What to Watch Today: Wall Street Looks Steady, Oil Spikes to Near 14-Year Highs

Brendan McDermid | Reuters


U.S. stock futures rose modestly Thursday, with a second round of cease-fire talks between Russia and Ukraine set in neighboring Belarus. However, fighting continued on multiple fronts in Ukraine as Russian troops hold outside the capital city of Kyiv. The Dow and the S&P 500 broke a two-session losing streak in Wednesday's strong rally that saw both benchmarks rise roughly 1.8% each. The Nasdaq gained 1.6%. (CNBC)

* Cramer: 10 high-yielding dividend stocks should be on your shopping list (CNBC)
* Cramer points to several market positives that could spark a sustained rally (CNBC)
* Bill Gross sees possibility of stagflation, would not be a buyer of stocks now (CNBC)

West Texas Intermediate crude, the American oil benchmark, rose again Thursday, hitting highs back to September 2008, above $116 per barrel before backing off those levels. Trade disruptions from sanctions on Russia were raising energy supply concerns. The world's three largest container shipping lines have all temporarily suspended nonessential bookings to and from Russia, joining a fast-growing list of companies to shun Moscow. (CNBC)

* The West aims to destroy Russia's economy. Analysts think it could succeed (CNBC)

The 10-year Treasury yield traded around 1.86% on Thursday, a day after its biggest one-session jump since March 2020 — the month the Covid pandemic started — as investors sold bonds and flocked to stocks and other risker assets. The volatility on Russia-Ukraine uncertainty sent bond prices higher Tuesday, which inversely sent the 10-year yield below 1.7%. (CNBC)

The Labor Department on Thursday morning reported fewer-than-expected initial jobless claims of 215,000 for the week ended Feb. 26. The data came a day before the government's monthly employment report and a day after ADP's stronger-than-expected data on hiring at U.S. companies in February. Fed Chairman Jerome Powell is back on Capitol Hill on Thursday. (CNBC)


As Russia's invasion of Ukraine entered its second week, the United Nations said Thursday that more than 1 million people have fled Ukraine, in the swiftest refugee exodus this century. Russia has said Kyiv's residents will be allowed to evacuate the city in the direction of Vasylkiv, to the southwest of the city. (AP)

With a column of tanks and other vehicles apparently stalled for days outside Kyiv, explosions rocked the Ukrainian capital city overnight. One video on social media showed a huge fireball rising into the sky. The targets of the explosion are not yet known. NBC News was working to verify the social media posts. (CNBC)

The House panel investigating the Jan. 6 insurrection at the U.S. Capitol said Wednesday for the first time that its evidence suggests crimes may have been committed by former President Donald Trump and his associates in the failed effort to overturn the outcome of the 2020 presidential election. (AP)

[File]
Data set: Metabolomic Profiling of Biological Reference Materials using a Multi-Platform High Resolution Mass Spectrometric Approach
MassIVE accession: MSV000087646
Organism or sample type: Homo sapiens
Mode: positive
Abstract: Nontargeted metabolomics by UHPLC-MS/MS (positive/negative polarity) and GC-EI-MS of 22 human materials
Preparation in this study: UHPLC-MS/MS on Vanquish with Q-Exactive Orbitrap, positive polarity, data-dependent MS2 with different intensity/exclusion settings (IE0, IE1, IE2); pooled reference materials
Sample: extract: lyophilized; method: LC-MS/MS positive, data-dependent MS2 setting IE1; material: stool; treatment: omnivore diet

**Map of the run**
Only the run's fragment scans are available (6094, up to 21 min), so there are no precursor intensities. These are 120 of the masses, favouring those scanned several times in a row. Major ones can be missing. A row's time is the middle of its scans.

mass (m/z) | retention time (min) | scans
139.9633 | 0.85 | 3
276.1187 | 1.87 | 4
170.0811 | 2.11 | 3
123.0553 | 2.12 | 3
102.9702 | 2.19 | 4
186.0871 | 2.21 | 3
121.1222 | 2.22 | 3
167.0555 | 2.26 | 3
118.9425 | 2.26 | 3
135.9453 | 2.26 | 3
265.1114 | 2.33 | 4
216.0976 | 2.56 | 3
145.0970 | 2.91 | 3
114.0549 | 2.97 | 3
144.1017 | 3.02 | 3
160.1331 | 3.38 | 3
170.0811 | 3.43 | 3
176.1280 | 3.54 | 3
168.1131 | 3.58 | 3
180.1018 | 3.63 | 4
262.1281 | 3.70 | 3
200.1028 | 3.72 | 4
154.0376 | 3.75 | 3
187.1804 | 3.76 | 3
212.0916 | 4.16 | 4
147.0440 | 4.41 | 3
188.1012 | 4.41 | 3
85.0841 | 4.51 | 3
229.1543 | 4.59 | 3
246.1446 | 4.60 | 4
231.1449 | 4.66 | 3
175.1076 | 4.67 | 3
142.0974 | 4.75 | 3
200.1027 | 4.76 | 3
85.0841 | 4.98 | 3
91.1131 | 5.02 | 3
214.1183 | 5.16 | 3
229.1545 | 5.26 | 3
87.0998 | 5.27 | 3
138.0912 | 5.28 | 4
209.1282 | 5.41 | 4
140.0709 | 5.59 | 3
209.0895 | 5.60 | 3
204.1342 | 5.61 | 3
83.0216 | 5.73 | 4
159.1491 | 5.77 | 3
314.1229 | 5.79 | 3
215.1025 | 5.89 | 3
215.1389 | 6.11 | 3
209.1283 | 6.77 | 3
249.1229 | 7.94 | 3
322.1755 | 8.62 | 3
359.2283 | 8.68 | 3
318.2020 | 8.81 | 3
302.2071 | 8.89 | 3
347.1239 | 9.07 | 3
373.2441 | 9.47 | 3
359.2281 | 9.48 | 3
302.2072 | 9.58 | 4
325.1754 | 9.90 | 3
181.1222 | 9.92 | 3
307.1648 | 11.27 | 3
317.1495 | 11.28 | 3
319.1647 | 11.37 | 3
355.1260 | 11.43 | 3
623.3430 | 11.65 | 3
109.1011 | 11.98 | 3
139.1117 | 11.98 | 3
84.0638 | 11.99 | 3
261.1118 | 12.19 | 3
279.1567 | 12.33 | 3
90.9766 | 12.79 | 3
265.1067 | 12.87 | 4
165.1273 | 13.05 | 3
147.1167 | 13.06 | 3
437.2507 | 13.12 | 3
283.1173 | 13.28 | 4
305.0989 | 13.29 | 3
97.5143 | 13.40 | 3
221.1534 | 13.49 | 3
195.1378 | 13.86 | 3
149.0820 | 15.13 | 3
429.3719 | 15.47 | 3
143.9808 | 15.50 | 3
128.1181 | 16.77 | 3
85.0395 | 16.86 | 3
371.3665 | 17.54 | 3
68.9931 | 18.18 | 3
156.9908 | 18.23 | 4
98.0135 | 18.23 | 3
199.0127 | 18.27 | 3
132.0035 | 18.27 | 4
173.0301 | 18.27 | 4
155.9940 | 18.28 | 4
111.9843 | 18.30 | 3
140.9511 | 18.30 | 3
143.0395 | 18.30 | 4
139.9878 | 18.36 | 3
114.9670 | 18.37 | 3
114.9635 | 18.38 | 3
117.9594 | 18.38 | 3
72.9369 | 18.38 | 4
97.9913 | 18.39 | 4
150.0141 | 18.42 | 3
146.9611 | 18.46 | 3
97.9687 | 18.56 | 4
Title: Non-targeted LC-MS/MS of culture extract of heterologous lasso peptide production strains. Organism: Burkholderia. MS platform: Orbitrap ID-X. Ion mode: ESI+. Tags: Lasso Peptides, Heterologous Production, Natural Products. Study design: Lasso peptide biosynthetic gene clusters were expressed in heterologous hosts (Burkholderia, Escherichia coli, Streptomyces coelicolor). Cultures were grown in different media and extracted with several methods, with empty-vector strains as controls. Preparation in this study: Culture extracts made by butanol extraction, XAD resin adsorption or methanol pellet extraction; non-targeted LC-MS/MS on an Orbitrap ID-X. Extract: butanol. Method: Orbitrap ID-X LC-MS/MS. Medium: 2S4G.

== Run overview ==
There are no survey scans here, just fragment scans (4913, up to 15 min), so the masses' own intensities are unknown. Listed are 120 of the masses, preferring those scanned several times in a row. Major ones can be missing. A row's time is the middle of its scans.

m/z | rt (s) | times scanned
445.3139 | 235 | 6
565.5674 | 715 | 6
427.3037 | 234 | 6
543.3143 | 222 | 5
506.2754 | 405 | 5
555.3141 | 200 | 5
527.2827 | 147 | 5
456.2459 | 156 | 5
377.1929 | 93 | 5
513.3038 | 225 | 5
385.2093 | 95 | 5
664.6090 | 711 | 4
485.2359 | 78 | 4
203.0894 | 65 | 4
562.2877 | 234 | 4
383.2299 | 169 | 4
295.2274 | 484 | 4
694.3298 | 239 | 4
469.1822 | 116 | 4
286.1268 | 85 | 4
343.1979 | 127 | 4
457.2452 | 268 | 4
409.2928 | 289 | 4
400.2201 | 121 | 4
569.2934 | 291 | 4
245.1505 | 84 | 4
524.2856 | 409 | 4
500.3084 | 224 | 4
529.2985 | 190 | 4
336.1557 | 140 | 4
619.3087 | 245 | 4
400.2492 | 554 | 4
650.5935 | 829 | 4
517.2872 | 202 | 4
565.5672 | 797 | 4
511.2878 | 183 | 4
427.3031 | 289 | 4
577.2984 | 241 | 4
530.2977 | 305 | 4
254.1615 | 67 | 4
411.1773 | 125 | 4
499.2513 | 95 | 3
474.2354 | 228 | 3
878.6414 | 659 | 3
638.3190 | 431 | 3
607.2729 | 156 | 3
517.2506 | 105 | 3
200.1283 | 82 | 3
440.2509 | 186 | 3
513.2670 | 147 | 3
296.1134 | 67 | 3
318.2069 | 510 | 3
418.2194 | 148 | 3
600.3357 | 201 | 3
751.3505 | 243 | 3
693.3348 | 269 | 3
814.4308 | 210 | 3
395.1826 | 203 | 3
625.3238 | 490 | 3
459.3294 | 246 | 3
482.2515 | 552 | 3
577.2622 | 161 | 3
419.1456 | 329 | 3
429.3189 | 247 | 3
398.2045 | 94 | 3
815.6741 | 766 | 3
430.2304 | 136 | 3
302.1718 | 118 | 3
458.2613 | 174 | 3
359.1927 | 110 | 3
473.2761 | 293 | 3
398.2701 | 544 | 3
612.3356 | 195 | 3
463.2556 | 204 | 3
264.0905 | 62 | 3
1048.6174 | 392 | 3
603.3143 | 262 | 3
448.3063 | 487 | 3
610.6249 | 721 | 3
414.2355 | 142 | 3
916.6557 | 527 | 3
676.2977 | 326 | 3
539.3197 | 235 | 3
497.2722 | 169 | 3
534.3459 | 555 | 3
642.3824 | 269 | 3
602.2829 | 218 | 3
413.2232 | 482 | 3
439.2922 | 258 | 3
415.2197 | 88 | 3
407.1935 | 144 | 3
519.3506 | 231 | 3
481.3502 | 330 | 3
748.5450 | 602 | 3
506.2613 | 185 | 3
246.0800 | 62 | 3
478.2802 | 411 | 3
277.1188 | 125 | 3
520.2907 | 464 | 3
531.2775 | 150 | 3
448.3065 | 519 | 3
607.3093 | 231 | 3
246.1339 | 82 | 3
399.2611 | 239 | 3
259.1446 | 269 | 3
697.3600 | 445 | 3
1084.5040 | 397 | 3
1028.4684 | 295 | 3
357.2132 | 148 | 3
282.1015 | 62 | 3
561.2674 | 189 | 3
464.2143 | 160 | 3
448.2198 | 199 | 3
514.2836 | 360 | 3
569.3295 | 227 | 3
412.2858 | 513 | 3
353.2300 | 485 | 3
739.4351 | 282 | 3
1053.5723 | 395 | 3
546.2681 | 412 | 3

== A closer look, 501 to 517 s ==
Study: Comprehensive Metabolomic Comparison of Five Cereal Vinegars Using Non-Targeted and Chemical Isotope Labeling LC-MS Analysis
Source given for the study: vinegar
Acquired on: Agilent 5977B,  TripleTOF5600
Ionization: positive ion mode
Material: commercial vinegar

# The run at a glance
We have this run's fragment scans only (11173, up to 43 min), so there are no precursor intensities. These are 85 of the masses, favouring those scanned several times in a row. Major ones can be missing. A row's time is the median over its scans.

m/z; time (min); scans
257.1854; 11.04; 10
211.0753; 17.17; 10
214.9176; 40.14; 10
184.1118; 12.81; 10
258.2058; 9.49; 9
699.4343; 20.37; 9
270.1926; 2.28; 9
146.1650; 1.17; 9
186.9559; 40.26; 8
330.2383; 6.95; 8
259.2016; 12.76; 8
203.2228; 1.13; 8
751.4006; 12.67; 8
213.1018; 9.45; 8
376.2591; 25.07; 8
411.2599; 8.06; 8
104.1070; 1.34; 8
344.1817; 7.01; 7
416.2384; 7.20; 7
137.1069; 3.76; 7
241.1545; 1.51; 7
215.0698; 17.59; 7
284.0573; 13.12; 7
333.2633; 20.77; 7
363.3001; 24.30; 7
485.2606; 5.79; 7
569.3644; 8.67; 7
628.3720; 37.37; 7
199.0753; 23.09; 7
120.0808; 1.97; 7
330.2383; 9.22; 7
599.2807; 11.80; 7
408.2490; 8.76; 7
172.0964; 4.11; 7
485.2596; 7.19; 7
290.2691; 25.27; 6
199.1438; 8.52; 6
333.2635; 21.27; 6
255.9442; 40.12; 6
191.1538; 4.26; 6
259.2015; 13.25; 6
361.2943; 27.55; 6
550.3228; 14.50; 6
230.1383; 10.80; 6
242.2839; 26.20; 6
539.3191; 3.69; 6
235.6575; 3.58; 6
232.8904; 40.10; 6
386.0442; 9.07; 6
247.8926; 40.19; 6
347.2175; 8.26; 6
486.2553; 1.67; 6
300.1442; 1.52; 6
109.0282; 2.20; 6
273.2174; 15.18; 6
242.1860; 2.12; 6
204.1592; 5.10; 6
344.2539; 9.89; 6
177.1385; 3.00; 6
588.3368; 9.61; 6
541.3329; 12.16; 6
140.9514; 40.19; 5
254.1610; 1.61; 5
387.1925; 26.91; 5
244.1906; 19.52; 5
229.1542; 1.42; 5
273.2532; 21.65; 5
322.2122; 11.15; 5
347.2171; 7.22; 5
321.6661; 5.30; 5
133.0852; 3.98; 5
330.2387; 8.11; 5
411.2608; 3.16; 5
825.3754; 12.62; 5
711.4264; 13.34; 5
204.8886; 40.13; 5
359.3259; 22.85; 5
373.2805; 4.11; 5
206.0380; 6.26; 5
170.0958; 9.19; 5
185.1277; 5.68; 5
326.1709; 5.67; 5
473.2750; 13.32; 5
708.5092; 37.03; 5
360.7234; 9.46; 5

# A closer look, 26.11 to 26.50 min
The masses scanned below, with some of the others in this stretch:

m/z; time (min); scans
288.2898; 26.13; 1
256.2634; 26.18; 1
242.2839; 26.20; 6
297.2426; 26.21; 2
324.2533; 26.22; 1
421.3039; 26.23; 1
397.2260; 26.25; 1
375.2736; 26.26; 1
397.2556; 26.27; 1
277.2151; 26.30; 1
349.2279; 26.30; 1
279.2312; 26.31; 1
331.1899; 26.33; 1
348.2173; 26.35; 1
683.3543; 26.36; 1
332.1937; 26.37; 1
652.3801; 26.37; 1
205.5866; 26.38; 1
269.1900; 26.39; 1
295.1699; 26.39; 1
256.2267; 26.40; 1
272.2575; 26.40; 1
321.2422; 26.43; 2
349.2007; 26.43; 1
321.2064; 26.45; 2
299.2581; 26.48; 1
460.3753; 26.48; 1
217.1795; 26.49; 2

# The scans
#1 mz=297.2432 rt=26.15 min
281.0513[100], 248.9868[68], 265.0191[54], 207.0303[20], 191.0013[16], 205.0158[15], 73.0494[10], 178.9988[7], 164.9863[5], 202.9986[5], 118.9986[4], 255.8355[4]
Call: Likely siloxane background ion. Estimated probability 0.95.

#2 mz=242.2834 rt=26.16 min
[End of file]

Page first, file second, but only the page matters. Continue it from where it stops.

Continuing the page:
Best Buy (BBY) on Thursday reported fourth-quarter revenue that fell short of expectations and per-share earnings that matched estimates. However, the stock gained 9% in the premarket, even as the consumer electronics retailer also delivered a weaker-than-expected outlook for fiscal 2022. Best Buy is lapping challenging year-over-year comparisons when the pandemic and stimulus checks fueled sales. (CNBC)

Shares of Snowflake (SNOW) sank roughly 20% in Thursday's premarket, the morning after the cloud software company forecast slowing product revenue growth, which makes up most of total sales. Snowflake's better-than-expected revenue grew 101% year over year in its fiscal fourth quarter. But that's the slowest sales growth since at least 2019. (CNBC)


Apparel chain American Eagle Outfitters (AEO) expects earnings to decline in the first half of 2022, after hitting a more than 10-year high last year, as benefits from the federal stimulus fade and freight expenses spiral upward. Shares fell 4% in the premarket. (CNBC)

* Cramer's Investing Club: AEO's cautious guidance is rooted in temporary headwinds (CNBC)

Peloton (PTON) co-founder and ex-CEO John Foley has sold about $50 million in stock to an investment firm backed by Michael Dell, MSD Partners, according to a securities filing. Foley stepped down from the CEO role in February, and was replaced by former Netflix and Spotify executive Barry McCarthy. (CNBC)

Tesla (TSLA) CEO Elon Musk said he's open to the United Auto Workers holding a vote about organizing the electric automaker after long resisting such a move. Tesla's lack of unionization has left it on the outs with the Biden administration as the president pushes to get Americans to embrace union-made EVs. (WSJ)

* Musk, Tesla face trial over CEO's multibillion-dollar pay package from 2018 (CNBC)
* Amazon workers get go-ahead for a second union election in New York (Reuters)

Alphabet's (GOOGL) Google unit said it will end the voluntary work-from-home period and start having employees in the Bay Area and several other U.S. locations return to the office, effective the week of April 4. Google's latest guidance comes a week after CNBC reported that the company had been relaxing some of its Covid mandates.

* Apple announces March 8 event; low-cost 5G iPhone and new iPad expected (CNBC)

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